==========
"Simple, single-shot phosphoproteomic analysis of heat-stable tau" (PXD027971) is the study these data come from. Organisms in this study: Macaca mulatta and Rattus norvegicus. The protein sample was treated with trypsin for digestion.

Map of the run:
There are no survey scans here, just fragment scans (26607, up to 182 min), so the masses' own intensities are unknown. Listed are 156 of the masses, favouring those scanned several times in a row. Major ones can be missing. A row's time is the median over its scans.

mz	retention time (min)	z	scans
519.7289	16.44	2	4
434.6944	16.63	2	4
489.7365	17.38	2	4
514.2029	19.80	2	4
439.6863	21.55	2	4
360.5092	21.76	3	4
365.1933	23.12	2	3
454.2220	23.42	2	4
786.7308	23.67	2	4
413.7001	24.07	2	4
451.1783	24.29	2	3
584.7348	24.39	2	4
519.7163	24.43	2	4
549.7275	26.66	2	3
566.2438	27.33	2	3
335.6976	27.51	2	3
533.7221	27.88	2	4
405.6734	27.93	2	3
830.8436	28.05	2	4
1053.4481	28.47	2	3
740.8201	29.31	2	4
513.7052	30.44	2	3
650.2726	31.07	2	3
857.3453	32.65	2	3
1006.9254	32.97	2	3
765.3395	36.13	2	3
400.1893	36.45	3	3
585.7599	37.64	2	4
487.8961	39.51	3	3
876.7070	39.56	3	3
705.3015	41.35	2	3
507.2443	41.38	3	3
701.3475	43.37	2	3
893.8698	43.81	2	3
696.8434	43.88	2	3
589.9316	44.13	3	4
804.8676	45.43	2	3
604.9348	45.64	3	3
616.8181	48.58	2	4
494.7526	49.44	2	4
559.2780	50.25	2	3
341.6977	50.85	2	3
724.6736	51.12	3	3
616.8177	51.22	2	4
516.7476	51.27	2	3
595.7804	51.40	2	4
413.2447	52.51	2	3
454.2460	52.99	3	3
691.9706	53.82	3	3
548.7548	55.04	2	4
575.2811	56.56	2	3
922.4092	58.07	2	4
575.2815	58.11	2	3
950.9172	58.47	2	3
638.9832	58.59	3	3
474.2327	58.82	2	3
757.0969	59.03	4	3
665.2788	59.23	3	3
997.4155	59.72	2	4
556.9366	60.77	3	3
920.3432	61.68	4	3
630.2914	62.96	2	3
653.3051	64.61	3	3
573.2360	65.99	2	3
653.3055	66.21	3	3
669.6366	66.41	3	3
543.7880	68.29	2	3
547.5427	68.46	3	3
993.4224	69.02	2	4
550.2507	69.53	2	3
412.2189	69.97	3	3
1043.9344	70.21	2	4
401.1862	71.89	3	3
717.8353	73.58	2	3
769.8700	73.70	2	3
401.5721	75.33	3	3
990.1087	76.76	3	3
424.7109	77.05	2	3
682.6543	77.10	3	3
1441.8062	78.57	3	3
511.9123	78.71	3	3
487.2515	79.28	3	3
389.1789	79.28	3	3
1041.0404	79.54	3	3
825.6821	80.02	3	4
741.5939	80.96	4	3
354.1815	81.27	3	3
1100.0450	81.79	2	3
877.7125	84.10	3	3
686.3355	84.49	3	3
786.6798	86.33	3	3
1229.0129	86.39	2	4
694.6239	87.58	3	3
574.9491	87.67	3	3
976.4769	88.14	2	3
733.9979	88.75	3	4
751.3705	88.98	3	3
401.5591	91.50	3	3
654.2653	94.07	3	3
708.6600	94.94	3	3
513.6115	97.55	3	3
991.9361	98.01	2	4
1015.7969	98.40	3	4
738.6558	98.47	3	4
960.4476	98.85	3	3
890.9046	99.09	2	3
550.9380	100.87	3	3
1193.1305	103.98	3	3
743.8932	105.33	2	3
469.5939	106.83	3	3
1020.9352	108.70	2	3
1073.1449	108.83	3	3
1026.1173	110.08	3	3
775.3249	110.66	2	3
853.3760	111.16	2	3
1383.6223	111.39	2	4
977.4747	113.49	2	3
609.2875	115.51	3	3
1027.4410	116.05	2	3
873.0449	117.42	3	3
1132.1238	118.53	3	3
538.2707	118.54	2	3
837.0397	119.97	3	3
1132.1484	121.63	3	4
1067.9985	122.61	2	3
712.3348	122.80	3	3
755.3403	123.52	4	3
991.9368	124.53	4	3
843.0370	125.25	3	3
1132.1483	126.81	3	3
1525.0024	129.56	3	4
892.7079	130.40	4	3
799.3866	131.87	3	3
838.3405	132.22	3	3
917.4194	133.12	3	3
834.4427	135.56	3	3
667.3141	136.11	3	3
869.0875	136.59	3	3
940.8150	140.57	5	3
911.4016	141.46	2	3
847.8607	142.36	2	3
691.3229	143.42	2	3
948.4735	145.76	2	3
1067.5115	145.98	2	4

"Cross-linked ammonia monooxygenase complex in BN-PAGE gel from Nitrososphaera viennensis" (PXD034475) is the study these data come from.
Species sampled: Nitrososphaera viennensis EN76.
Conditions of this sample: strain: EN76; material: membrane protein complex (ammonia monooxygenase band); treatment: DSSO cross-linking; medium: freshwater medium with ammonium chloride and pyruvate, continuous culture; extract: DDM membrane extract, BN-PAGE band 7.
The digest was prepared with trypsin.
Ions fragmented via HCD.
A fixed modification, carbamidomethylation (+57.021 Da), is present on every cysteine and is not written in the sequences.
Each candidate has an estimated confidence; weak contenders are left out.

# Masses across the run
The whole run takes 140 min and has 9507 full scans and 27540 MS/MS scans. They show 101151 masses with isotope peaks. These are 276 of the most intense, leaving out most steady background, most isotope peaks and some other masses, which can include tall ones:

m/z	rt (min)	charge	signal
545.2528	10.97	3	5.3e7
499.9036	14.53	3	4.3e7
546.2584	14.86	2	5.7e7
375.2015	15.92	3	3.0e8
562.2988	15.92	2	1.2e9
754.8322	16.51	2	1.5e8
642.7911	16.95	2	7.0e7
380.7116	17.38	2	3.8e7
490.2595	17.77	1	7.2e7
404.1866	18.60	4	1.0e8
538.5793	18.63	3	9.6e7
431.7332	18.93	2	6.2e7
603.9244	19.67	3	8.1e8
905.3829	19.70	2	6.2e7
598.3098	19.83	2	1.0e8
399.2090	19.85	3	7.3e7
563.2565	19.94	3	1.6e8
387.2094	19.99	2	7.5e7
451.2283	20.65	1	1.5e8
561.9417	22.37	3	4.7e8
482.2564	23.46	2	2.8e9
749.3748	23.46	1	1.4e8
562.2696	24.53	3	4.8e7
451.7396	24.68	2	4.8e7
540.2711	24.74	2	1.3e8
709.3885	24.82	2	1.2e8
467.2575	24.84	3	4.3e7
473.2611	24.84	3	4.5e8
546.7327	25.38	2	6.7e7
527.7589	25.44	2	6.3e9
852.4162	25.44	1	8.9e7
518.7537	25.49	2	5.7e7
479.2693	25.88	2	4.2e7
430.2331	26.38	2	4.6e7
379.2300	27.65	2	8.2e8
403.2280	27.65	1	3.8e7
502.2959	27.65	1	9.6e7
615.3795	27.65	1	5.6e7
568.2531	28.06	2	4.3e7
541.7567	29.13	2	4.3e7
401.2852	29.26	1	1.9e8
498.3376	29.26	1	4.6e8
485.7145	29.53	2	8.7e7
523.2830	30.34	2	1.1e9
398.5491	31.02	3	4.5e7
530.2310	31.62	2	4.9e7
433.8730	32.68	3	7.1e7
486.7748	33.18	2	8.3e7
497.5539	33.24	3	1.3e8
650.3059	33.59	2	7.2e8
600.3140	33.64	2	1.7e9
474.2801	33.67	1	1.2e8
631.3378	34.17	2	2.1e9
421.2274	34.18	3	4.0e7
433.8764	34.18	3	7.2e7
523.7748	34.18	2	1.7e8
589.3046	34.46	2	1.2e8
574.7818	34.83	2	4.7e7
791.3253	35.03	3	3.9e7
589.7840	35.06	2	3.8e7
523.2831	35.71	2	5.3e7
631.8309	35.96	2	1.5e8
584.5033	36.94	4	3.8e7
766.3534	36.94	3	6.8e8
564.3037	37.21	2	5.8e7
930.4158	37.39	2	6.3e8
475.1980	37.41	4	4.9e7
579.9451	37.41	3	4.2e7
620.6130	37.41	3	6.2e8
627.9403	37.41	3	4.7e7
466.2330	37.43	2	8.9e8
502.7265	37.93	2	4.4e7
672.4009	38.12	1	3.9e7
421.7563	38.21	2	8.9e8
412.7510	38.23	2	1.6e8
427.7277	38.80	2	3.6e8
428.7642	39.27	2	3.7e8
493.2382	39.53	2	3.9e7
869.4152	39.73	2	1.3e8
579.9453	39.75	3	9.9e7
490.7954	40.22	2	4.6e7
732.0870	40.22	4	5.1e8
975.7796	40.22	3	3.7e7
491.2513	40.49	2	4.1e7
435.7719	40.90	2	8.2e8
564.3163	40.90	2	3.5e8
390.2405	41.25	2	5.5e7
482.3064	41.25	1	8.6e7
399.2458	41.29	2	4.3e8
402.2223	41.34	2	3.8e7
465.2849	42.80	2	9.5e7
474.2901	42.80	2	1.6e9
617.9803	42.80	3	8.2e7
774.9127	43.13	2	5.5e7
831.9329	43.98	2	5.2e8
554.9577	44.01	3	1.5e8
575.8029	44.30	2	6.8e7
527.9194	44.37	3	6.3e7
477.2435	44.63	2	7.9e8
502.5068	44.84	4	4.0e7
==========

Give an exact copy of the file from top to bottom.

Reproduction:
"Simple, single-shot phosphoproteomic analysis of heat-stable tau" (PXD027971) is the study these data come from. Organisms in this study: Macaca mulatta and Rattus norvegicus. The protein sample was treated with trypsin for digestion.

Map of the run:
There are no survey scans here, just fragment scans (26607, up to 182 min), so the masses' own intensities are unknown. Listed are 156 of the masses, favouring those scanned several times in a row. Major ones can be missing. A row's time is the median over its scans.

mz	retention time (min)	z	scans
519.7289	16.44	2	4
434.6944	16.63	2	4
489.7365	17.38	2	4
514.2029	19.80	2	4
439.6863	21.55	2	4
360.5092	21.76	3	4
365.1933	23.12	2	3
454.2220	23.42	2	4
786.7308	23.67	2	4
413.7001	24.07	2	4
451.1783	24.29	2	3
584.7348	24.39	2	4
519.7163	24.43	2	4
549.7275	26.66	2	3
566.2438	27.33	2	3
335.6976	27.51	2	3
533.7221	27.88	2	4
405.6734	27.93	2	3
830.8436	28.05	2	4
1053.4481	28.47	2	3
740.8201	29.31	2	4
513.7052	30.44	2	3
650.2726	31.07	2	3
857.3453	32.65	2	3
1006.9254	32.97	2	3
765.3395	36.13	2	3
400.1893	36.45	3	3
585.7599	37.64	2	4
487.8961	39.51	3	3
876.7070	39.56	3	3
705.3015	41.35	2	3
507.2443	41.38	3	3
701.3475	43.37	2	3
893.8698	43.81	2	3
696.8434	43.88	2	3
589.9316	44.13	3	4
804.8676	45.43	2	3
604.9348	45.64	3	3
616.8181	48.58	2	4
494.7526	49.44	2	4
559.2780	50.25	2	3
341.6977	50.85	2	3
724.6736	51.12	3	3
616.8177	51.22	2	4
516.7476	51.27	2	3
595.7804	51.40	2	4
413.2447	52.51	2	3
454.2460	52.99	3	3
691.9706	53.82	3	3
548.7548	55.04	2	4
575.2811	56.56	2	3
922.4092	58.07	2	4
575.2815	58.11	2	3
950.9172	58.47	2	3
638.9832	58.59	3	3
474.2327	58.82	2	3
757.0969	59.03	4	3
665.2788	59.23	3	3
997.4155	59.72	2	4
556.9366	60.77	3	3
920.3432	61.68	4	3
630.2914	62.96	2	3
653.3051	64.61	3	3
573.2360	65.99	2	3
653.3055	66.21	3	3
669.6366	66.41	3	3
543.7880	68.29	2	3
547.5427	68.46	3	3
993.4224	69.02	2	4
550.2507	69.53	2	3
412.2189	69.97	3	3
1043.9344	70.21	2	4
401.1862	71.89	3	3
717.8353	73.58	2	3
769.8700	73.70	2	3
401.5721	75.33	3	3
990.1087	76.76	3	3
424.7109	77.05	2	3
682.6543	77.10	3	3
1441.8062	78.57	3	3
511.9123	78.71	3	3
487.2515	79.28	3	3
389.1789	79.28	3	3
1041.0404	79.54	3	3
825.6821	80.02	3	4
741.5939	80.96	4	3
354.1815	81.27	3	3
1100.0450	81.79	2	3
877.7125	84.10	3	3
686.3355	84.49	3	3
786.6798	86.33	3	3
1229.0129	86.39	2	4
694.6239	87.58	3	3
574.9491	87.67	3	3
976.4769	88.14	2	3
733.9979	88.75	3	4
751.3705	88.98	3	3
401.5591	91.50	3	3
654.2653	94.07	3	3
708.6600	94.94	3	3
513.6115	97.55	3	3
991.9361	98.01	2	4
1015.7969	98.40	3	4
738.6558	98.47	3	4
960.4476	98.85	3	3
890.9046	99.09	2	3
550.9380	100.87	3	3
1193.1305	103.98	3	3
743.8932	105.33	2	3
469.5939	106.83	3	3
1020.9352	108.70	2	3
1073.1449	108.83	3	3
1026.1173	110.08	3	3
775.3249	110.66	2	3
853.3760	111.16	2	3
1383.6223	111.39	2	4
977.4747	113.49	2	3
609.2875	115.51	3	3
1027.4410	116.05	2	3
873.0449	117.42	3	3
1132.1238	118.53	3	3
538.2707	118.54	2	3
837.0397	119.97	3	3
1132.1484	121.63	3	4
1067.9985	122.61	2	3
712.3348	122.80	3	3
755.3403	123.52	4	3
991.9368	124.53	4	3
843.0370	125.25	3	3
1132.1483	126.81	3	3
1525.0024	129.56	3	4
892.7079	130.40	4	3
799.3866	131.87	3	3
838.3405	132.22	3	3
917.4194	133.12	3	3
834.4427	135.56	3	3
667.3141	136.11	3	3
869.0875	136.59	3	3
940.8150	140.57	5	3
911.4016	141.46	2	3
847.8607	142.36	2	3
691.3229	143.42	2	3
948.4735	145.76	2	3
1067.5115	145.98	2	4

"Cross-linked ammonia monooxygenase complex in BN-PAGE gel from Nitrososphaera viennensis" (PXD034475) is the study these data come from.
Species sampled: Nitrososphaera viennensis EN76.
Conditions of this sample: strain: EN76; material: membrane protein complex (ammonia monooxygenase band); treatment: DSSO cross-linking; medium: freshwater medium with ammonium chloride and pyruvate, continuous culture; extract: DDM membrane extract, BN-PAGE band 7.
The digest was prepared with trypsin.
Ions fragmented via HCD.
A fixed modification, carbamidomethylation (+57.021 Da), is present on every cysteine and is not written in the sequences.
Each candidate has an estimated confidence; weak contenders are left out.

# Masses across the run
The whole run takes 140 min and has 9507 full scans and 27540 MS/MS scans. They show 101151 masses with isotope peaks. These are 276 of the most intense, leaving out most steady background, most isotope peaks and some other masses, which can include tall ones:

m/z	rt (min)	charge	signal
545.2528	10.97	3	5.3e7
499.9036	14.53	3	4.3e7
546.2584	14.86	2	5.7e7
375.2015	15.92	3	3.0e8
562.2988	15.92	2	1.2e9
754.8322	16.51	2	1.5e8
642.7911	16.95	2	7.0e7
380.7116	17.38	2	3.8e7
490.2595	17.77	1	7.2e7
404.1866	18.60	4	1.0e8
538.5793	18.63	3	9.6e7
431.7332	18.93	2	6.2e7
603.9244	19.67	3	8.1e8
905.3829	19.70	2	6.2e7
598.3098	19.83	2	1.0e8
399.2090	19.85	3	7.3e7
563.2565	19.94	3	1.6e8
387.2094	19.99	2	7.5e7
451.2283	20.65	1	1.5e8
561.9417	22.37	3	4.7e8
482.2564	23.46	2	2.8e9
749.3748	23.46	1	1.4e8
562.2696	24.53	3	4.8e7
451.7396	24.68	2	4.8e7
540.2711	24.74	2	1.3e8
709.3885	24.82	2	1.2e8
467.2575	24.84	3	4.3e7
473.2611	24.84	3	4.5e8
546.7327	25.38	2	6.7e7
527.7589	25.44	2	6.3e9
852.4162	25.44	1	8.9e7
518.7537	25.49	2	5.7e7
479.2693	25.88	2	4.2e7
430.2331	26.38	2	4.6e7
379.2300	27.65	2	8.2e8
403.2280	27.65	1	3.8e7
502.2959	27.65	1	9.6e7
615.3795	27.65	1	5.6e7
568.2531	28.06	2	4.3e7
541.7567	29.13	2	4.3e7
401.2852	29.26	1	1.9e8
498.3376	29.26	1	4.6e8
485.7145	29.53	2	8.7e7
523.2830	30.34	2	1.1e9
398.5491	31.02	3	4.5e7
530.2310	31.62	2	4.9e7
433.8730	32.68	3	7.1e7
486.7748	33.18	2	8.3e7
497.5539	33.24	3	1.3e8
650.3059	33.59	2	7.2e8
600.3140	33.64	2	1.7e9
474.2801	33.67	1	1.2e8
631.3378	34.17	2	2.1e9
421.2274	34.18	3	4.0e7
433.8764	34.18	3	7.2e7
523.7748	34.18	2	1.7e8
589.3046	34.46	2	1.2e8
574.7818	34.83	2	4.7e7
791.3253	35.03	3	3.9e7
589.7840	35.06	2	3.8e7
523.2831	35.71	2	5.3e7
631.8309	35.96	2	1.5e8
584.5033	36.94	4	3.8e7
766.3534	36.94	3	6.8e8
564.3037	37.21	2	5.8e7
930.4158	37.39	2	6.3e8
475.1980	37.41	4	4.9e7
579.9451	37.41	3	4.2e7
620.6130	37.41	3	6.2e8
627.9403	37.41	3	4.7e7
466.2330	37.43	2	8.9e8
502.7265	37.93	2	4.4e7
672.4009	38.12	1	3.9e7
421.7563	38.21	2	8.9e8
412.7510	38.23	2	1.6e8
427.7277	38.80	2	3.6e8
428.7642	39.27	2	3.7e8
493.2382	39.53	2	3.9e7
869.4152	39.73	2	1.3e8
579.9453	39.75	3	9.9e7
490.7954	40.22	2	4.6e7
732.0870	40.22	4	5.1e8
975.7796	40.22	3	3.7e7
491.2513	40.49	2	4.1e7
435.7719	40.90	2	8.2e8
564.3163	40.90	2	3.5e8
390.2405	41.25	2	5.5e7
482.3064	41.25	1	8.6e7
399.2458	41.29	2	4.3e8
402.2223	41.34	2	3.8e7
465.2849	42.80	2	9.5e7
474.2901	42.80	2	1.6e9
617.9803	42.80	3	8.2e7
774.9127	43.13	2	5.5e7
831.9329	43.98	2	5.2e8
554.9577	44.01	3	1.5e8
575.8029	44.30	2	6.8e7
527.9194	44.37	3	6.3e7
477.2435	44.63	2	7.9e8
502.5068	44.84	4	4.0e7